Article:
Contact: museum-costume-and-textiles@risd.edu
Phone: (401) 454-6514
FAX: (401) 454-6541
A few late 19th & early 20th C patterns scanned.

Royal Ontario Museum
100 Queen's Park
Toronto ON M5S 2C6
Canada
Contact: Anu Liivandi
Phone 416-586-8057
FAX 416-586-5877
E-mail anu@rom.on.ca
Thirty-nine representative patterns from over a large number of patterns in the ROM collection are in the database; no scanned images at this point.

Sterling Historical Society
David W. Gibbs,  Curator
Joan Strang, assistant curator, jsls1@comcast.net
7 Pine Street
PO Box 356
Sterling MA 01564
Phone: 978 422-6139
info@sterlinghistorical.org
A good representation of very early Butterick patterns and papers related to Ebinezier Buttereick's early years in Sterling. Open every Tuesday, 9 am – 12 noon. Best contact is by phone or email.
University Nevada-Reno
Contact information is not available at this time.
CoPA contains 390 patterns from 1950s to 1970: no scanned images at this point.

Individual Collectors

Deanna Hendriks-West
Dewberry, Alberta --T0B1G0
Canada
Phone: 780-847-2364
Email: deannahw@telusplanet.net
Contact information is not available at this time. CoPA contains 600 patterns to 1970.

 

Related Blogs

Men's Fashion: Then and Now - https://witness2fashion.wordpress.com/

Gone are the days when men need to wear a suit as standard clothing. Men’s fashion has changed drastically over the years. Today, we have more choices of clothes in our wardrobe we have the freedom dress up the way we want.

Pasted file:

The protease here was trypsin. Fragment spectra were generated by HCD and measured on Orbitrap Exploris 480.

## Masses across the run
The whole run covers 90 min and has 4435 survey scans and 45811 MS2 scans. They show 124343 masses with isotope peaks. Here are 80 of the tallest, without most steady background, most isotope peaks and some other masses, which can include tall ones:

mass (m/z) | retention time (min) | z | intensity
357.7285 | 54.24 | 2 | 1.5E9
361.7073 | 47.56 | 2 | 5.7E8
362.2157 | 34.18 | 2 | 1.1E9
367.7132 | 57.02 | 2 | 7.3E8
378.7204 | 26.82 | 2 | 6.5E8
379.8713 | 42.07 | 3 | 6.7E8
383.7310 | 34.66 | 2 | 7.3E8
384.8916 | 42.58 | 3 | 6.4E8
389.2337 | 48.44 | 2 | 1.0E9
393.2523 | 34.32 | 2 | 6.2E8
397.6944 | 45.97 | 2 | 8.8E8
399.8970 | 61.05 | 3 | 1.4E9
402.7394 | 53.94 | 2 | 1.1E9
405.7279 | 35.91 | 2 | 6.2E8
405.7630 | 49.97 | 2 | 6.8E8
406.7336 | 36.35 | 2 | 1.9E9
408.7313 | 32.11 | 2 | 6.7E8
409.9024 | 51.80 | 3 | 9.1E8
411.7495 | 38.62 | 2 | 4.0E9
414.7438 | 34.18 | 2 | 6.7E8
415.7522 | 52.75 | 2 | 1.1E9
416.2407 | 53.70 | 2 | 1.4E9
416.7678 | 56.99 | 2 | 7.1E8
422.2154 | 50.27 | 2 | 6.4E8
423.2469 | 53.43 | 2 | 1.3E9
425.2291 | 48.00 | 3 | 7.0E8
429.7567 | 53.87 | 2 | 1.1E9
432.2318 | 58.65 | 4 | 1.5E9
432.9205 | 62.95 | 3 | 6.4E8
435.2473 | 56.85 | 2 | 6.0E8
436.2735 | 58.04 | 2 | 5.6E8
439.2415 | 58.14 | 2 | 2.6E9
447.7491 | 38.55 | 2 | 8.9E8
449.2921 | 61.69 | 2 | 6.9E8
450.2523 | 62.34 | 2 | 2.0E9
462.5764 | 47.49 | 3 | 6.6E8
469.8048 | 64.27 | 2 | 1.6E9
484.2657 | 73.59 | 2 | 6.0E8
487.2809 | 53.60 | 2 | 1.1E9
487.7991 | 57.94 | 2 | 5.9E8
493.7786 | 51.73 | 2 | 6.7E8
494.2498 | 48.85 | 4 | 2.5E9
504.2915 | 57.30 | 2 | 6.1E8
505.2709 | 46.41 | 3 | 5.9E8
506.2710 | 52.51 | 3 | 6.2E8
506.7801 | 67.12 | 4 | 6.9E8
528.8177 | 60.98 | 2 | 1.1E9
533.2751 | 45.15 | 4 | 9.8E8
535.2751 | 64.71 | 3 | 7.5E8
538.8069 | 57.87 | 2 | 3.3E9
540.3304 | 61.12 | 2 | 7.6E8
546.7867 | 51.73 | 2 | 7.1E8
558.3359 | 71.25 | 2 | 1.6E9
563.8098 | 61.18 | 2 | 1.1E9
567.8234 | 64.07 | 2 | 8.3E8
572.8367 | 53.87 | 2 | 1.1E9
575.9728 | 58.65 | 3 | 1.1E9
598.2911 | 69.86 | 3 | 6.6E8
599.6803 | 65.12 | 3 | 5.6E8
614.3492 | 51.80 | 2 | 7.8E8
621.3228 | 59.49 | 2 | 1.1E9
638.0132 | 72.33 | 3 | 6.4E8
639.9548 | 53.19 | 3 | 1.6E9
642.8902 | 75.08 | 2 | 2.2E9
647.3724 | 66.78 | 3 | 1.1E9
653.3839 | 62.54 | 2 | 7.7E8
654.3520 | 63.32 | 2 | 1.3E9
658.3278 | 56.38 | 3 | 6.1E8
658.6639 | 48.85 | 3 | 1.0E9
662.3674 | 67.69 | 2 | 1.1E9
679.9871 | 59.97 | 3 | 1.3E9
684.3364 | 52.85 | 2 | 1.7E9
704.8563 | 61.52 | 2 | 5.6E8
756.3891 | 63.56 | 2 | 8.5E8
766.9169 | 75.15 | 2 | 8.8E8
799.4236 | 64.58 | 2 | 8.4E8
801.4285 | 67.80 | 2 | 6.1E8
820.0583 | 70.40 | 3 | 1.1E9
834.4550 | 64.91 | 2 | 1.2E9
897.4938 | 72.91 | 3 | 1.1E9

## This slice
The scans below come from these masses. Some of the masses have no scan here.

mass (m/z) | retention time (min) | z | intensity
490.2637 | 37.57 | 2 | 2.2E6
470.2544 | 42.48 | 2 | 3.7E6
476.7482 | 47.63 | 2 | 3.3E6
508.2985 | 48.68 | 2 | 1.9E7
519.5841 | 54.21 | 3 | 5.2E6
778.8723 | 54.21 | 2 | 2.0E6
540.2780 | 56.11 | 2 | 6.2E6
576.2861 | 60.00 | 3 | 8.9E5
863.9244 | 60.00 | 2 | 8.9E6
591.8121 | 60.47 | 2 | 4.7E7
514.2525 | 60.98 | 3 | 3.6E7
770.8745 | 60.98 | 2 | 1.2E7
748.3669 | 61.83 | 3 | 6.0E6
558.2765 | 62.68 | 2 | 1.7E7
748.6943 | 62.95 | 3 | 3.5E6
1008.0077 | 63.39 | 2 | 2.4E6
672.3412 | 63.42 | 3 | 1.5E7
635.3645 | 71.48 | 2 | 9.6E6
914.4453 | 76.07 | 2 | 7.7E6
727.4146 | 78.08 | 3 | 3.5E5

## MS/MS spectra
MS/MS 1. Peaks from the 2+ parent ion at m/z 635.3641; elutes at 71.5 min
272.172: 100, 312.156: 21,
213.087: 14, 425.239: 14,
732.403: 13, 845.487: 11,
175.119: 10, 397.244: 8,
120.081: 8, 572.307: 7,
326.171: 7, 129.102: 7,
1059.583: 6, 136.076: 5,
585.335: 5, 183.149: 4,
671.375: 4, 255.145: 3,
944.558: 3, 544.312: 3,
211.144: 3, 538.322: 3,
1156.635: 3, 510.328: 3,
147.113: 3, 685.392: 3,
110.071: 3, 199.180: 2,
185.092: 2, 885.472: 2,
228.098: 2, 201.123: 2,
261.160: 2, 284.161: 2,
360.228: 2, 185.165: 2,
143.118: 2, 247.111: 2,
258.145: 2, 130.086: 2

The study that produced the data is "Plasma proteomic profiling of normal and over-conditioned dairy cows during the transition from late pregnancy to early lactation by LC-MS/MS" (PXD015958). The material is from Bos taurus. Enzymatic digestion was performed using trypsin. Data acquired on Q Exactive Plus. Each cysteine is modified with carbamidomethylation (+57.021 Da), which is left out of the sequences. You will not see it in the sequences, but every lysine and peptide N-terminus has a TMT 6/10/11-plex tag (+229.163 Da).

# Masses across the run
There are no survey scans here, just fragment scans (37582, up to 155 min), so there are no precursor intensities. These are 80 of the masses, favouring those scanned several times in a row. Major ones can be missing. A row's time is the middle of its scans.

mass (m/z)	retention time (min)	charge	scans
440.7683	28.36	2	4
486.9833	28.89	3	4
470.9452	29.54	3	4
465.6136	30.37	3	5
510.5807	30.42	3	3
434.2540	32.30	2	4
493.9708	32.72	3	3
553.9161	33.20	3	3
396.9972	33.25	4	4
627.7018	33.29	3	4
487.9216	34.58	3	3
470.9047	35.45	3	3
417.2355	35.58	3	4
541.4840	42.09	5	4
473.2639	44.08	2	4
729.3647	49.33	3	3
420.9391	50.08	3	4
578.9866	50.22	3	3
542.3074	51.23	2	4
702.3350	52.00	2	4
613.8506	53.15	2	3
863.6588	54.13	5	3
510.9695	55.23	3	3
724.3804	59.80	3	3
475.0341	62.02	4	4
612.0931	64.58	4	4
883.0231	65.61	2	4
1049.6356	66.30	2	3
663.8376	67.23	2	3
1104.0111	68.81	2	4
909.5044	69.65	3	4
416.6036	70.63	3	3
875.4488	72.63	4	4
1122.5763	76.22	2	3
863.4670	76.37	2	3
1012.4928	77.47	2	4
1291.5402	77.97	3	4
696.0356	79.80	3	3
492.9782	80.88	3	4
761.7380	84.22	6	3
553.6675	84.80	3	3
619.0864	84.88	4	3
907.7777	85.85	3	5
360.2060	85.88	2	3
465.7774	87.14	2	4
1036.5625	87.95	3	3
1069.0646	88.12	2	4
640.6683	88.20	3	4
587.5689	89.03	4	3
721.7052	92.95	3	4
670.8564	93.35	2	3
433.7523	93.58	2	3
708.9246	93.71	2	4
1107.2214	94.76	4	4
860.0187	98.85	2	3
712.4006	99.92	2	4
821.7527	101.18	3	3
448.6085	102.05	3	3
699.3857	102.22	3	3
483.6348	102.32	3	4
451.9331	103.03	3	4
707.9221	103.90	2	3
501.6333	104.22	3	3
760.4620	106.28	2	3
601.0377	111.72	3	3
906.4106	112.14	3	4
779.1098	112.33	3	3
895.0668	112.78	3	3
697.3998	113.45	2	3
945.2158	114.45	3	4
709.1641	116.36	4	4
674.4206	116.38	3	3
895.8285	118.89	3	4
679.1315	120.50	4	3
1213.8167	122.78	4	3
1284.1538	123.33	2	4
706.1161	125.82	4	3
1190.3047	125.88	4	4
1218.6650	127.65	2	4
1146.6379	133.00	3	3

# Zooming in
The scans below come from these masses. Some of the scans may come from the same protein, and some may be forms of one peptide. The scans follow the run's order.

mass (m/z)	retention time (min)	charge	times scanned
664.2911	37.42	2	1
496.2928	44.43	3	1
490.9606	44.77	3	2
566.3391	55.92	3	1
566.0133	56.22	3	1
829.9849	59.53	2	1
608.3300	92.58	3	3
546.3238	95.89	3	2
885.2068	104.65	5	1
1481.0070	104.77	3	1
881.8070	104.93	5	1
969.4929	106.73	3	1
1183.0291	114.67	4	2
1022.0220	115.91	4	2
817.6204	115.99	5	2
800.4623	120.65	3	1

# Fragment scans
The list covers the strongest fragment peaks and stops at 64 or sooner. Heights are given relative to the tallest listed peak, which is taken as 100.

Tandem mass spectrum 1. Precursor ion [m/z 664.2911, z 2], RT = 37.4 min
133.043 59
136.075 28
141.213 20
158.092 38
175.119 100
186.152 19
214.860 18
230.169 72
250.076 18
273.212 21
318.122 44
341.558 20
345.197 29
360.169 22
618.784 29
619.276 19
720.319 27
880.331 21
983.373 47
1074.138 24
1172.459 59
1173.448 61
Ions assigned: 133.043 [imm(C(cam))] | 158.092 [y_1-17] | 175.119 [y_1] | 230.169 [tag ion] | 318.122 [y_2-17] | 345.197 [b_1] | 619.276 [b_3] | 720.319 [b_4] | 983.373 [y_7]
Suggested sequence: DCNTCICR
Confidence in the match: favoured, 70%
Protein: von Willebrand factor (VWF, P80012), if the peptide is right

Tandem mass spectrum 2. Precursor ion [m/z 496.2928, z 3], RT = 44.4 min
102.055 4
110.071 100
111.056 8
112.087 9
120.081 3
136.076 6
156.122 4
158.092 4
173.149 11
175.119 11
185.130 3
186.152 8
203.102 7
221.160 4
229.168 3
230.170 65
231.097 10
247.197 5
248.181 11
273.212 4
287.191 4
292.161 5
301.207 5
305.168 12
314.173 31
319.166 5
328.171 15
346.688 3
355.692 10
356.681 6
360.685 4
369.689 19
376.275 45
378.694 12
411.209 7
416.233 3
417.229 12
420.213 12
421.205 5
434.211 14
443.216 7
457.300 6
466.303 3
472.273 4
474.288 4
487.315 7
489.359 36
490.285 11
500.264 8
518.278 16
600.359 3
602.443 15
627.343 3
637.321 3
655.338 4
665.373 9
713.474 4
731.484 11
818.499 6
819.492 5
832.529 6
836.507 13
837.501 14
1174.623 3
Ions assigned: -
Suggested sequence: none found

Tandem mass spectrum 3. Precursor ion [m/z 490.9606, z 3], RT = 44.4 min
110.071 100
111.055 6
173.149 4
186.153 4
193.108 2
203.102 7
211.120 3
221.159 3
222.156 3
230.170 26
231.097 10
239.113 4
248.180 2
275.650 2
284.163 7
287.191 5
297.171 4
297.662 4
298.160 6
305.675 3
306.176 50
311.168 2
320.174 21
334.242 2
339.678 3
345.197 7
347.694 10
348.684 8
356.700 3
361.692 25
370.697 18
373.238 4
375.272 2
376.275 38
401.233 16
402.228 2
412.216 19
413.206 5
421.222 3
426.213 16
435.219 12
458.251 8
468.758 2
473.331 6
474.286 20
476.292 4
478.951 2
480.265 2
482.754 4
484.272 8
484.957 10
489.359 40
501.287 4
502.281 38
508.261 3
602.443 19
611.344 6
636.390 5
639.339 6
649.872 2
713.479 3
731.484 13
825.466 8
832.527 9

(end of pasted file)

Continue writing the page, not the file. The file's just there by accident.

What’s trendy back then?

Despite that fact that men have limited options when it came to fashion in the early 20th century, they also enjoyed stylish outfits that are made with luxurious fabrics. Suits come in different colors such as black, navy and gray. Aside from the formal wear, sports fashion was also a huge trend. Men started wearing cardigans, sports jacket, and vest.

In the following decades, men’s fashion tends to be more flamboyant with thigh fitting pants, platform shoes, pant suits, floral dress shirts, tight fitting t-shirts, bell bottoms, and tennis headbands becoming favorites. The popularity of suits dwindled as the choices of clothes became more varied. 

Although the men's fashion in the early decades was way too different from the trends that we know, I'm pretty sure that our great grandfathers had fun dressing up as much as we do today.

Fashion in the In the 20th century Onwards

One thing that became clear after I finished reading blogs about men's fashion in the previous decades is the fact that people somehow grew tired of conforming to societal norms hence they start bending the rules and started a fashion revolution. Hence, a significant change in men's fashion has begun, from formal, it shifted to laid back.

Clothes in the recent generation were boldly designed as if its purpose is to always make a statement. It's indeed a far cry from how fashion was. From formal to street style, from suit to casual clothing, it’s fascinating to see how men’s style have changed as days passed.

Nothing is constant when it comes to fashion, even our favorite skinny jeans will fade into oblivion maybe after a few years from now. But don’t worry just like our grandfather’s suit, time will come and it will become trendy again!